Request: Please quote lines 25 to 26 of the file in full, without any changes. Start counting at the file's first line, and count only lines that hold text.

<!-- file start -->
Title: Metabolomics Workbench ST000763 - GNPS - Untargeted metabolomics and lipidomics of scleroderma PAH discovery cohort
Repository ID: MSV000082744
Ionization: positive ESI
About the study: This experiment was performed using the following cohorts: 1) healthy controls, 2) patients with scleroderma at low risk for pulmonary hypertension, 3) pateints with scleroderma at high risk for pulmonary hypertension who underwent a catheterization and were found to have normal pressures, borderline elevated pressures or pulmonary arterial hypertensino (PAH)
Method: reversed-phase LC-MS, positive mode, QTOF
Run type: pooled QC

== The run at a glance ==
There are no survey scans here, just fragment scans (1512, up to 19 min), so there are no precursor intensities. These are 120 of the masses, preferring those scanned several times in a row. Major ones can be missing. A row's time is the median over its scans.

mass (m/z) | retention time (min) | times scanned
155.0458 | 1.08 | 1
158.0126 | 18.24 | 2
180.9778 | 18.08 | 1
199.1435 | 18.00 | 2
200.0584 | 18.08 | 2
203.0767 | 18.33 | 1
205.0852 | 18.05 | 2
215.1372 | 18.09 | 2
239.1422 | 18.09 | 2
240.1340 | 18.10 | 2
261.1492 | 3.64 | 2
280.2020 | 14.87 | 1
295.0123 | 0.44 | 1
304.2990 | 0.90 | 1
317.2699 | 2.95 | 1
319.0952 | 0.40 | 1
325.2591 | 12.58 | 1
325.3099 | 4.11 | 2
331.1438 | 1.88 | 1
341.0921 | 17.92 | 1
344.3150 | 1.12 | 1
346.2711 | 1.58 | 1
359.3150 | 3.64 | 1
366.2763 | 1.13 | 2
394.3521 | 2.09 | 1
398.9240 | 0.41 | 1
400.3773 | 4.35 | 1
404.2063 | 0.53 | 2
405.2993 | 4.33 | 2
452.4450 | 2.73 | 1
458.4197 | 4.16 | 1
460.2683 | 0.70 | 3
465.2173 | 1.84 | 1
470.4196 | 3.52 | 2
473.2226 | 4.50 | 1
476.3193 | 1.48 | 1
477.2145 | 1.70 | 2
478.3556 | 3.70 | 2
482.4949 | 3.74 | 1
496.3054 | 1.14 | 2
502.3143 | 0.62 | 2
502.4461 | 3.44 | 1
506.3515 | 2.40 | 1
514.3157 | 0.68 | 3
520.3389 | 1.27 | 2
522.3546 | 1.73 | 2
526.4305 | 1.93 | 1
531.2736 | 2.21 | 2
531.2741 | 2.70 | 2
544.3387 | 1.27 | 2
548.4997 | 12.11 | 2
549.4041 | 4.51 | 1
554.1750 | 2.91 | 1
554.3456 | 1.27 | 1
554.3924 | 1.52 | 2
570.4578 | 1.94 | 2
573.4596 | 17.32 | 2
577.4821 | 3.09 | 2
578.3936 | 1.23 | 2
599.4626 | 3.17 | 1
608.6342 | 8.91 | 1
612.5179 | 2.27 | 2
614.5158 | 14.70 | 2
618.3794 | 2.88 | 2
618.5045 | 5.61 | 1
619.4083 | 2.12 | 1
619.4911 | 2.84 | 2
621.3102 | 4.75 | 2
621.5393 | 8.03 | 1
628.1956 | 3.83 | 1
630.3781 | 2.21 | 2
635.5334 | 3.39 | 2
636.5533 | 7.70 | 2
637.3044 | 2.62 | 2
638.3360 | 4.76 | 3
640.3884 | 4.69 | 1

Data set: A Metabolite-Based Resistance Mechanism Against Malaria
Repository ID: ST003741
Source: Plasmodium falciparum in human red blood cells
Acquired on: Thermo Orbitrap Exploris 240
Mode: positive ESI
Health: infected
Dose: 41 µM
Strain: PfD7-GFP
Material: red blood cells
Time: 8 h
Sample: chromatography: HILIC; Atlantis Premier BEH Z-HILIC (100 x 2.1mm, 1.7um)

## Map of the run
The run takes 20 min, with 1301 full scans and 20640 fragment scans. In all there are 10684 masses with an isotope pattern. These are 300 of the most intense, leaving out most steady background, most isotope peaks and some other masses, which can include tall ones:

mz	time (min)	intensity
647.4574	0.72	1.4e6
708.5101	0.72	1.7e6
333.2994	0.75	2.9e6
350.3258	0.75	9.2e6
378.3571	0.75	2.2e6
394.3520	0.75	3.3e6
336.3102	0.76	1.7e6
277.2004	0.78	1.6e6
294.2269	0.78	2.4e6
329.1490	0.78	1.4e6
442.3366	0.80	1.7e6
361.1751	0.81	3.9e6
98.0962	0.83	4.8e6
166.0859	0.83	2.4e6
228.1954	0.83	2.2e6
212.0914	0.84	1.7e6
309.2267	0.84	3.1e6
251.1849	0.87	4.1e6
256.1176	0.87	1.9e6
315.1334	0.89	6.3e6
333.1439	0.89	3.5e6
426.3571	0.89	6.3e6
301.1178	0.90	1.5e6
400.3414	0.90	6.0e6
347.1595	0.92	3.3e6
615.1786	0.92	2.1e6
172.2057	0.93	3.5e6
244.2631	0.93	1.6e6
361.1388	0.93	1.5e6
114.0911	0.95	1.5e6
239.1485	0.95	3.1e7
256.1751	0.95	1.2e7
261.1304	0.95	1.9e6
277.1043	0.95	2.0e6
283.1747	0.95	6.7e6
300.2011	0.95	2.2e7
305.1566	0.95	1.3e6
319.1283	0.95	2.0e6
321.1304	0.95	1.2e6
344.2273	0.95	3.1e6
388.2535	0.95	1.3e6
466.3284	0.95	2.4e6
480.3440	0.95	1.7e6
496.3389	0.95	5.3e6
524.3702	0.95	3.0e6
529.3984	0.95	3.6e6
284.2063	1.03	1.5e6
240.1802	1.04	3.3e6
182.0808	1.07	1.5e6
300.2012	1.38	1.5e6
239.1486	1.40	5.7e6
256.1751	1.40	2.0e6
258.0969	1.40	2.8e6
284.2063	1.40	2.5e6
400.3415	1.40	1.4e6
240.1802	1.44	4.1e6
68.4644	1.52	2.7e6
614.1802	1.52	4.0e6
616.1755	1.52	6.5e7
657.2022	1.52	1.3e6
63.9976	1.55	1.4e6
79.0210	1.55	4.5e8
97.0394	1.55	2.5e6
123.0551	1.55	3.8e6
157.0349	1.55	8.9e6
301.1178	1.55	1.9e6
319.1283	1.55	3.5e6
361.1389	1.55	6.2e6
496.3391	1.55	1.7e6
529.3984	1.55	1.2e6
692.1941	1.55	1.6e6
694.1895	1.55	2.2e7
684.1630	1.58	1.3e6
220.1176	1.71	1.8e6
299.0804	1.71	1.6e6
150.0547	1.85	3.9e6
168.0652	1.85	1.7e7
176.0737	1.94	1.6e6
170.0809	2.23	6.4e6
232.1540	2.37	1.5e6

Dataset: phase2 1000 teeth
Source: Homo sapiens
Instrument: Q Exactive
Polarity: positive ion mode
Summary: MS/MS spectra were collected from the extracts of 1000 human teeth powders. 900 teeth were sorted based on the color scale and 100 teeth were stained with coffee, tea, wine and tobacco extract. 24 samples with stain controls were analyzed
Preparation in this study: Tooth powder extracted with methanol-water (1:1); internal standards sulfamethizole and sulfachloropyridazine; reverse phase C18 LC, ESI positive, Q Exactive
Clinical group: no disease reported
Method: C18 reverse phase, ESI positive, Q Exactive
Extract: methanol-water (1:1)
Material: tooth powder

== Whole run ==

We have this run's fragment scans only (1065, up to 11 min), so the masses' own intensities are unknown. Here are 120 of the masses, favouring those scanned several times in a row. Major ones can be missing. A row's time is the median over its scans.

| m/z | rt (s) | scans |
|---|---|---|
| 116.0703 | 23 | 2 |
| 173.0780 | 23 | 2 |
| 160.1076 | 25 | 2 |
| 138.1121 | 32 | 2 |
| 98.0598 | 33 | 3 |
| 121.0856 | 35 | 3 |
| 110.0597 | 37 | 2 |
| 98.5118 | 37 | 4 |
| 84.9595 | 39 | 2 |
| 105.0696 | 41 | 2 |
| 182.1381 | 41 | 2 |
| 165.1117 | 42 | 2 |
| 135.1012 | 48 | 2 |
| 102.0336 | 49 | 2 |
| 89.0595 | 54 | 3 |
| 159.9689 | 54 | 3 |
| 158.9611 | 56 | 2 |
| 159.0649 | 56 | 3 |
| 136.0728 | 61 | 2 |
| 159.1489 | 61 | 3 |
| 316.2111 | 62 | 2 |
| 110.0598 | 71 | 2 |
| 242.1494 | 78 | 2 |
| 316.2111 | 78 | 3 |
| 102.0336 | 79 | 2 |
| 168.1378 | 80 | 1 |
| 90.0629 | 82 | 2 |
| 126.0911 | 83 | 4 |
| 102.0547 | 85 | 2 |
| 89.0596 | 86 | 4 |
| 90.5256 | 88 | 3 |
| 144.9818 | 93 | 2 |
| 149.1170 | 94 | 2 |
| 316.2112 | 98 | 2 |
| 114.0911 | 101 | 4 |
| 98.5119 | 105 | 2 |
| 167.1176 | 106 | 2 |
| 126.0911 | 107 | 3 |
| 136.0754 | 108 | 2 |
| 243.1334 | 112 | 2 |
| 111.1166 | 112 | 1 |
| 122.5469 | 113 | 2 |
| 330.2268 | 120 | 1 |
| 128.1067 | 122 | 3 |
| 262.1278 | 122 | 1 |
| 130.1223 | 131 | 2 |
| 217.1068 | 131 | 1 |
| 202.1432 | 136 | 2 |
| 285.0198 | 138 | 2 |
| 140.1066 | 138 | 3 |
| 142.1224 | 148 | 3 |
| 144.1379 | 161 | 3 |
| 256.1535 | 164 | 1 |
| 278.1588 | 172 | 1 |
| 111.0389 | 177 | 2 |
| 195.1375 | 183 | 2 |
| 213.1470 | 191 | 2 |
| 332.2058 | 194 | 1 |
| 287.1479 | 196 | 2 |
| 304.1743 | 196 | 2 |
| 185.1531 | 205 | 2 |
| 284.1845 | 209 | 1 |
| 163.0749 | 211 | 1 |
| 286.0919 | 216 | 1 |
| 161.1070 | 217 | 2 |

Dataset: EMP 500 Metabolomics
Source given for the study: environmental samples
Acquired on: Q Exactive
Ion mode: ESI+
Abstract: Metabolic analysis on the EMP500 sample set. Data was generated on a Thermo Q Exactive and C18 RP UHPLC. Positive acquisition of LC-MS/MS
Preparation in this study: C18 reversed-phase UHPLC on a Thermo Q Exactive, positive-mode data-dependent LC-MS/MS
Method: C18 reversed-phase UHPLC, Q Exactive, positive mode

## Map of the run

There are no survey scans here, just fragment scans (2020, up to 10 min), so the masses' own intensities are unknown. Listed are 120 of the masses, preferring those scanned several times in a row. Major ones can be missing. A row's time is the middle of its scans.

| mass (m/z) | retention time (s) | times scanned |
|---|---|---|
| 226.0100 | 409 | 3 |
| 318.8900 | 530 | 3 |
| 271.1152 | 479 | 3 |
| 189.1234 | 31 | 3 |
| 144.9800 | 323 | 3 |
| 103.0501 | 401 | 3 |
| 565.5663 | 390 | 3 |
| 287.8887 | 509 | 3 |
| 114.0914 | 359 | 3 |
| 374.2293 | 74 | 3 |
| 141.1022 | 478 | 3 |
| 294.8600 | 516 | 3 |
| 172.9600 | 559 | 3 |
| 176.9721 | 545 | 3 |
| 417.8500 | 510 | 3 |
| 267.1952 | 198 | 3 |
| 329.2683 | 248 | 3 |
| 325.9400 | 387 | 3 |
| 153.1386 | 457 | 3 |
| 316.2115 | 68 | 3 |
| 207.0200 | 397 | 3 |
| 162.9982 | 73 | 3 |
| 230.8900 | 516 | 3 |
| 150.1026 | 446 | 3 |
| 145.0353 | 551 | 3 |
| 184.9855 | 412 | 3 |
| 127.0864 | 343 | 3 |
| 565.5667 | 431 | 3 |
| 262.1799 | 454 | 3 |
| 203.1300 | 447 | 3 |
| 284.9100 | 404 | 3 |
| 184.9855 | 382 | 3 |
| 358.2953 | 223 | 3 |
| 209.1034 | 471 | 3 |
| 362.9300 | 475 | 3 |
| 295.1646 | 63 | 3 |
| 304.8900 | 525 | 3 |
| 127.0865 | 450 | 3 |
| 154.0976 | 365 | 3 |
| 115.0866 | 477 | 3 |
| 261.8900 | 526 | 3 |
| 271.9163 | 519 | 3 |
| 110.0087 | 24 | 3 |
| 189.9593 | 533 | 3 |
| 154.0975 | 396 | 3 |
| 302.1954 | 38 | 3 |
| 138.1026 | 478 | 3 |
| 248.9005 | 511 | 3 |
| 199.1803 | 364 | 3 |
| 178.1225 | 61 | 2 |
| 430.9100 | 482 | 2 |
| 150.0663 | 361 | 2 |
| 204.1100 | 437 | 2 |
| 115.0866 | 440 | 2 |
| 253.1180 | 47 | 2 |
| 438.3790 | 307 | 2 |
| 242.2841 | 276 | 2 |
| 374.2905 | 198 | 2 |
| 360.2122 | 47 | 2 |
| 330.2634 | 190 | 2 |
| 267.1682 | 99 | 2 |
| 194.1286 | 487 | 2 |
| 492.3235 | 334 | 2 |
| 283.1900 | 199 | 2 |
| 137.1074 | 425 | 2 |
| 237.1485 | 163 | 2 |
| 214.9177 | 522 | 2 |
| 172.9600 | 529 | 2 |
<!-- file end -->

319.0952 | 0.40 | 1
325.2591 | 12.58 | 1